Monday, October 08, 2007

Inside Out

Over the past week and a half, although it's been a bustling time with holidays, cooking, and a preschooler on "vacation" from school, it's also been a time of personal reflection for me.

I once read about something called Impostor Syndrome in which people feel as though the world views them one way, while in truth, they are somebody quite different (and usually worse). While this is a real psychological disorder, I think that on a lesser scale, some of us really do put on minor guises that can be deceptive.

One of our Yom Tov guests remarked that I'm very calm with my kids, and it got me thinking that I know that that's not the case, but that it may seem to be so, to others, some of the time.

Being a calm, upbeat person is not my nature. In fact, the expected redheaded temperament is much more like it. Plus, worry is my middle name. In short, the way I see it, I'm a crabby, easy-to-anger, anxious person, even as I realize that people would be surprised to learn that.

It's an ongoing effort to be more of the person I want to be, and to be "on" for my kids in the way that I know I need to be. It's also a struggle to retain the genuine side of myself that I see as more interesting because it's a little more biting and edgy, Being better can sometimes get confused with being sweet and bland, like a stale, cheerful cookie. The trick is to still be me, but a version of myself that doesn't make me feel guilty and uncomfortable in retrospect.

We were lucky to be able to share a meal over Rosh Hashana with a family that I consider positive and inspiring, though not in a saccharine way. In some neutral context, the wife mentioned that she'd recently seen a refrigerator magnet at someone's house that said "The very thing you're complaining about is what someone else is praying for right now." (That's paraphrased.)

It took me some time to really try to internalize how true this is for me. Whatever irks me - a mess in my house, RaggedyDad not helping "the right way," a child showing chutzpah - while irritating, I'm lucky to have each and every one. And even though I'm human and I can complain, I'd be crazy to only complain, and not quietly (humbly) realize the truth of that saying on the magnet.

That thought, and the fact that these years are forming the basis of my children's experiences and memories, is what hopefully propels me when I'm feeling like being more of who I want to be, and trying to cut down on the hatefulness, negativity, and resentment. And to be able to mentally agree when someone compliments the real me.

Monday, September 24, 2007

Life Baffles Me

Washing instructions tag on Andy's reversible winter hat:

Machine wash cold. Gentle cycle. Separately or with like colors. Inside out.

What? What's inside out on a reversible hat? The side that I like the least on the outside? Is this a riddle?

(Cross-posted to Our Clothes Speak)

Coming soon, a post and some pictures about The Raggedys' second annual apple picking trip. Last year's trip was right around when I first started blogging.

Tuesday, September 18, 2007

Postcards from the Edge

An ongoing series

Postcard #1
From: RaggedyMom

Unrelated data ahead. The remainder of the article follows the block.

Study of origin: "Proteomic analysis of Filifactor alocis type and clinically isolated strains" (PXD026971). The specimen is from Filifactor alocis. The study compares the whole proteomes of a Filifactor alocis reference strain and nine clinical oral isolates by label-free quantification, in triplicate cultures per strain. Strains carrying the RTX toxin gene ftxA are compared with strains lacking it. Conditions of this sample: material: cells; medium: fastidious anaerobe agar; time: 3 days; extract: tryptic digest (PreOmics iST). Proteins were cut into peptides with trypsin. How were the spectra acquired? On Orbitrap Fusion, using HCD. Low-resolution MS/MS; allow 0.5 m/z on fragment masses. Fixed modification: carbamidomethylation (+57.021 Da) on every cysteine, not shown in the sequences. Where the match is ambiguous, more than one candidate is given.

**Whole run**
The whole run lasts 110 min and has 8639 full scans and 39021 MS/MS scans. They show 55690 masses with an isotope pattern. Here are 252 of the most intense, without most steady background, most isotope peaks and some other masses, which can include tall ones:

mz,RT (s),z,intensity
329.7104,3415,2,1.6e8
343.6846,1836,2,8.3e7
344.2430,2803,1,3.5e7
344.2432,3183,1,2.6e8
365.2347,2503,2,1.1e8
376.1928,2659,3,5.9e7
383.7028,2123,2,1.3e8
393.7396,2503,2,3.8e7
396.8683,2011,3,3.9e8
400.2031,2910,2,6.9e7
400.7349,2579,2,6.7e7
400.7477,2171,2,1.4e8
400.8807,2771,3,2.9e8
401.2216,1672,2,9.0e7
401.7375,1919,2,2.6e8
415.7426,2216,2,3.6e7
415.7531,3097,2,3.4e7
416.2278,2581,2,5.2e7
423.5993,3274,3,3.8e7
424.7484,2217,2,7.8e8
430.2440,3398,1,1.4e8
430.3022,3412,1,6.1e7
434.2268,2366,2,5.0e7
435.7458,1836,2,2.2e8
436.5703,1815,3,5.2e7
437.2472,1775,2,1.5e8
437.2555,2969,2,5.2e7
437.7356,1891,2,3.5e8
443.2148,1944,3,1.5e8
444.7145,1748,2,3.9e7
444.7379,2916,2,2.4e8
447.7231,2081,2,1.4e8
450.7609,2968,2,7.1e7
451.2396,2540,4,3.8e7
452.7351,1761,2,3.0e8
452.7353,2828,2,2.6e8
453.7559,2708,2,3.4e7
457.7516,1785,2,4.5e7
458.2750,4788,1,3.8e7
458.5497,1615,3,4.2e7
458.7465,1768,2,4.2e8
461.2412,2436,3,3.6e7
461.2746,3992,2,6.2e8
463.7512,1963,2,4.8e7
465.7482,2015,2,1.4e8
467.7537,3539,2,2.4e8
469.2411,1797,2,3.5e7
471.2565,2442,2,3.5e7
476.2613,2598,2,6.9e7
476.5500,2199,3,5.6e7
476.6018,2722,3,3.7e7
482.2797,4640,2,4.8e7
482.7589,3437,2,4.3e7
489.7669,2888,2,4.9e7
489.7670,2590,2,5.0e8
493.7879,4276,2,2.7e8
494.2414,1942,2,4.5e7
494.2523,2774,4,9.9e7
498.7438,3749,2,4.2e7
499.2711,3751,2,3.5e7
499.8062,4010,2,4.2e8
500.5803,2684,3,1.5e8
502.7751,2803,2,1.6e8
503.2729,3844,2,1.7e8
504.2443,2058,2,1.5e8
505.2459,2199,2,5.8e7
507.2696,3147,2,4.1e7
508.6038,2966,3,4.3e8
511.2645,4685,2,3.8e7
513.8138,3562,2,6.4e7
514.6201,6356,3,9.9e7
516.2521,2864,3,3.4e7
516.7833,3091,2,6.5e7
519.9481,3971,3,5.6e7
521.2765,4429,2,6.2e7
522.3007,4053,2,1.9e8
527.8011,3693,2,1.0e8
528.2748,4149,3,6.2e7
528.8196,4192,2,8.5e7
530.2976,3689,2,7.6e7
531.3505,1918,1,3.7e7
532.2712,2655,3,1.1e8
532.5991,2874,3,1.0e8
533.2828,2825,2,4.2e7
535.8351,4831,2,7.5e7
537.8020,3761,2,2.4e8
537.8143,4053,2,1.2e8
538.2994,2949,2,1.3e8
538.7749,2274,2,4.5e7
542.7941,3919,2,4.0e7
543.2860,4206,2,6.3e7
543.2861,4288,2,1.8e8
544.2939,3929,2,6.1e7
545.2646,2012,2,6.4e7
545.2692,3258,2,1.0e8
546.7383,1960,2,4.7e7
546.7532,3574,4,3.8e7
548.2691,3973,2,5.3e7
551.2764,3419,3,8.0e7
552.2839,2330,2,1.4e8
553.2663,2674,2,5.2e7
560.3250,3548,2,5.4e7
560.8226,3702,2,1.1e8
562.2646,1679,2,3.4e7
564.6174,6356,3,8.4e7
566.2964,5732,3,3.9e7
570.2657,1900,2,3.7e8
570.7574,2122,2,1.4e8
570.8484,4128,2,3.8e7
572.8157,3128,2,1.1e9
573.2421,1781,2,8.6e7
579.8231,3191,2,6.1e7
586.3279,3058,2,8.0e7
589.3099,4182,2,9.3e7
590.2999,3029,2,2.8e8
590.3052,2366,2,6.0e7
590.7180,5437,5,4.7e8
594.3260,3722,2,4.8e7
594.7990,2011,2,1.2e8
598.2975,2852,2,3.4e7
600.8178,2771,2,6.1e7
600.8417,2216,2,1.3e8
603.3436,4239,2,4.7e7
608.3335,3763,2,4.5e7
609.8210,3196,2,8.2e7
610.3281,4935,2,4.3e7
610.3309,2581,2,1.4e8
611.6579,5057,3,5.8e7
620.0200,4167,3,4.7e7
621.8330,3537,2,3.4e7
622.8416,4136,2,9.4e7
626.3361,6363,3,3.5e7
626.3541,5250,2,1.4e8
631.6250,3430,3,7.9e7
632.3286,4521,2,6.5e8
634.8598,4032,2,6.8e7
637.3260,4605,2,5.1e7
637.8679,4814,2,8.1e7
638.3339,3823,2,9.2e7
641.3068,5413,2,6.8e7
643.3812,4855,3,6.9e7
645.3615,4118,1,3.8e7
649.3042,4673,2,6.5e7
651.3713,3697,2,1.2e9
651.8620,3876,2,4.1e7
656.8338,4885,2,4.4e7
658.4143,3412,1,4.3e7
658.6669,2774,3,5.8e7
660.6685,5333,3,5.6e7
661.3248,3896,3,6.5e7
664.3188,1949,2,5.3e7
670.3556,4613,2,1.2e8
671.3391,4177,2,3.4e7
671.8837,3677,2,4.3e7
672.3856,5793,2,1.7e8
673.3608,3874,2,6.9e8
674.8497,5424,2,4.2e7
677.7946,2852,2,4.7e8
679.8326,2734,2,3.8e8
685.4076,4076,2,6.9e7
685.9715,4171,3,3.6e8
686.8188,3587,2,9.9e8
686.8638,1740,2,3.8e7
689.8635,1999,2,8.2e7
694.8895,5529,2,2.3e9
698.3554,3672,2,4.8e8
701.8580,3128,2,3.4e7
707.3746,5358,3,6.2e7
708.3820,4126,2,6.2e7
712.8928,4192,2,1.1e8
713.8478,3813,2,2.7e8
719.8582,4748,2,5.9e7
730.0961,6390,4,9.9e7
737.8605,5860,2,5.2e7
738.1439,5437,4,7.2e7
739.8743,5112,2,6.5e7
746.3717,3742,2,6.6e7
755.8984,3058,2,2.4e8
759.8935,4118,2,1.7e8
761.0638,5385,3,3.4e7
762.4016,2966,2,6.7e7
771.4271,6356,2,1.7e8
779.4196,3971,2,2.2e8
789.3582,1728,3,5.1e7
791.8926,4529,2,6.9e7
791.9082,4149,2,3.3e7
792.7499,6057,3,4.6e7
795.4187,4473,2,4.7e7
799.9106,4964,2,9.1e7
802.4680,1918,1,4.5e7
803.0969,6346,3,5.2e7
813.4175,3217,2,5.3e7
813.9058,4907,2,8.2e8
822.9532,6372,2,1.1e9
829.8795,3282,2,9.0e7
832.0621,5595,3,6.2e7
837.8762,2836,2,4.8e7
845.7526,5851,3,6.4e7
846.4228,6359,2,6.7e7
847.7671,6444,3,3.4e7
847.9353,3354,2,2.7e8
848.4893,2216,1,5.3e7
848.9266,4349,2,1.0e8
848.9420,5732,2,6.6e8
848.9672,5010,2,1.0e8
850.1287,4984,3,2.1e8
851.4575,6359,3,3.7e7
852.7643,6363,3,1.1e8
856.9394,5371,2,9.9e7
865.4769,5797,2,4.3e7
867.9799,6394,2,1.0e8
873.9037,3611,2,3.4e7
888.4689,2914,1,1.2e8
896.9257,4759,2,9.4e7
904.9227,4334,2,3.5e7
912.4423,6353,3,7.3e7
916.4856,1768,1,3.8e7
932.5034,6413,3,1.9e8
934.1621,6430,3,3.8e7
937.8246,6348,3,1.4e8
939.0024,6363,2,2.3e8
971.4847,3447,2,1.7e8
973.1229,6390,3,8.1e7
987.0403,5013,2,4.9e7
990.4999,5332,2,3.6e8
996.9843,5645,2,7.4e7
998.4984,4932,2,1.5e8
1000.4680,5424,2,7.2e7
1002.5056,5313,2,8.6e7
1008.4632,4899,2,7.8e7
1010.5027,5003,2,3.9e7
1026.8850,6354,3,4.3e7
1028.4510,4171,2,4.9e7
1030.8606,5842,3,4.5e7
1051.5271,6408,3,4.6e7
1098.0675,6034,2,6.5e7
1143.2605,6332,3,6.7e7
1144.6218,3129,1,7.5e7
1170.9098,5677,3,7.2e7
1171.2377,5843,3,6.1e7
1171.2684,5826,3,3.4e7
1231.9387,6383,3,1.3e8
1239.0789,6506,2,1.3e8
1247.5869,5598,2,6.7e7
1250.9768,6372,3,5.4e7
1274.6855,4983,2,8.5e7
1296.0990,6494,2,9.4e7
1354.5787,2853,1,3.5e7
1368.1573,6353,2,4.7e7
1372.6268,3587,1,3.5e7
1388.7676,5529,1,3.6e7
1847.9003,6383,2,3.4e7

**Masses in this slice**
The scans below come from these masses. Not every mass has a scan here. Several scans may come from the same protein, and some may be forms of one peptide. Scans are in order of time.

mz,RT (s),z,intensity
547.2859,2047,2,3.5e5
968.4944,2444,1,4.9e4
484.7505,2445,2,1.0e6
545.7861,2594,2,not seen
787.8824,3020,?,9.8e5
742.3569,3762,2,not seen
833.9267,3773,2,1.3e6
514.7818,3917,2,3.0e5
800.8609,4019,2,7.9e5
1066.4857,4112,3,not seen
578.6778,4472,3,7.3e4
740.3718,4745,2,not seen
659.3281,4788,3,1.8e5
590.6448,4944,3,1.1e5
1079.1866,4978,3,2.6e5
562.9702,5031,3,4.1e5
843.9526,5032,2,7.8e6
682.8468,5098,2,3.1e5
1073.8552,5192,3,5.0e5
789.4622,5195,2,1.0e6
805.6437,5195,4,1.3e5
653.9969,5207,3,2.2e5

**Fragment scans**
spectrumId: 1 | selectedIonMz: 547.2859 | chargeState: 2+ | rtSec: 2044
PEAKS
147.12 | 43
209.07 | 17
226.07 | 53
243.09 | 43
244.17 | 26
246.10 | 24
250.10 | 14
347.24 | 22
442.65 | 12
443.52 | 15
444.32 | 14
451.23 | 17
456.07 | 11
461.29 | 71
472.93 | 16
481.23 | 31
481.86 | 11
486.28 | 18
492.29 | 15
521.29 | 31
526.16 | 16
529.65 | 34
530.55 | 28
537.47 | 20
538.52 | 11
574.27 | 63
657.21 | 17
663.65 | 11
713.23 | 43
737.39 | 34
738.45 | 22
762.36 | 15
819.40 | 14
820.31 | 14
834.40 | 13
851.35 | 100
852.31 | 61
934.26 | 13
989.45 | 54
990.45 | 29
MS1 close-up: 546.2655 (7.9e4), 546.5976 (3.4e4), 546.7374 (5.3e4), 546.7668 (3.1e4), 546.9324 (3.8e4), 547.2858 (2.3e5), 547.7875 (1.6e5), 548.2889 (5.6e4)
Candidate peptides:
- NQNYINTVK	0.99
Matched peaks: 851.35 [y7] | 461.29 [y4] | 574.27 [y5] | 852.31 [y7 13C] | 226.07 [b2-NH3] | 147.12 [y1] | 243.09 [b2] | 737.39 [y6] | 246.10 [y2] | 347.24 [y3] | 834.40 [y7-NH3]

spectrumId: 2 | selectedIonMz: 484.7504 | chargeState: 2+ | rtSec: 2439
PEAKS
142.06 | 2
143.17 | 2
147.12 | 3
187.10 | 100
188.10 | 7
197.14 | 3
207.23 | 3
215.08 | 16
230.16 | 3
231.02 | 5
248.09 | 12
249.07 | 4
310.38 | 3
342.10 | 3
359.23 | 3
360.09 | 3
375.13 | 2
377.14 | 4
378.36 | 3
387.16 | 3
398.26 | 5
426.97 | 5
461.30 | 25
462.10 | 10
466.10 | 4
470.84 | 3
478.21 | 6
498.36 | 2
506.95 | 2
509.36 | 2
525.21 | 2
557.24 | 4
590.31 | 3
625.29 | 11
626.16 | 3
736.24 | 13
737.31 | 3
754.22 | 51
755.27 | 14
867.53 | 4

To: Litte Rag

Hey there, little baby. You know I love you. But why is it that you sleep so well in Mommy's bed and so poorly . . . everywhere else? Learn to talk ASAP so you can let me know.


Postcard #2
From: RaggedyMom
To: Anonymous Neighbor

It's great seeing you from time to time. What's less than great is when you say, "Everytime I see you with Little Rag, he's crying!" I'm still figuring out what to respond to you, other than the odd smile I gave you, which hopefully implied, "I don't speak English."

Ani Mitzta'eret, Lo Hevanti Otach*

*I'm sorry, I didn't understand you

Postcard #3
From: RaggedyMom
To: Tom the Mailman

We chatted the other day, and that was lovely. Who ever said that people don't know their mail carriers by name in a city like this? And thank you for almost never mixing up our mail with the downstairs neighbor's. However, when it comes to your weather prediction skills, you are totally off, dude.

Remember your sweater next time,

Postcard #4
From: RaggedyMom
To: Fruit Store Man

You're my hero of the day today. Thank you for saving me today when Ann's lunch was left behind at home. A roll and the piece of fruit that you washed somewhere in "the back of the store" (hmm . . ) were great stand-ins.

Trying hard to be less of a flake,

Postcard #5
From: RaggedyMom
To: RaggedyAndy

Is there a book of crazy ideas written by little boys, for little boys? The one that tells you to do things such as, but not limited to:
-Throwing your sweatpants into the bathtub
-Cramming used tissues behind the dresser for Mommy to find (or not find)
-Riding the vacuum cleaner like an enchanted broomstick (you're too young for Harry Potter, kid)

I know Mommy's been kind of boring tied up with the baby lately, but these shenanigans aren't quite the excitement I was looking for.

Get off of there right now,

Tuesday, September 11, 2007

Life's Blessings

Tonight, I'll be saying one of the last brachos (blessings) for the Jewish year of 5767:

"Baruch ata . . . hamotzi fish sticks min ha-freezer"**

Wishing everyone (including me) luck with the last hectic preparations, hoping that the kids won't be too traumatized from a couple of really lame suppers, and most of all, a wonderful, sweet year to come.

**("Blessed are you, Hashem, who brings forth fish sticks from the freezer" - no, this is not an actual blessing, but a play on words of a real one.)

Tuesday, September 04, 2007

The "Stuff"

I worried at some point in the last few months that for Ann and Andy, this would go down as "The Summer Mommy had Little Rag," or "My Mommy had a Baby This Summer, and All I Got Was This Lousy T-Shirt."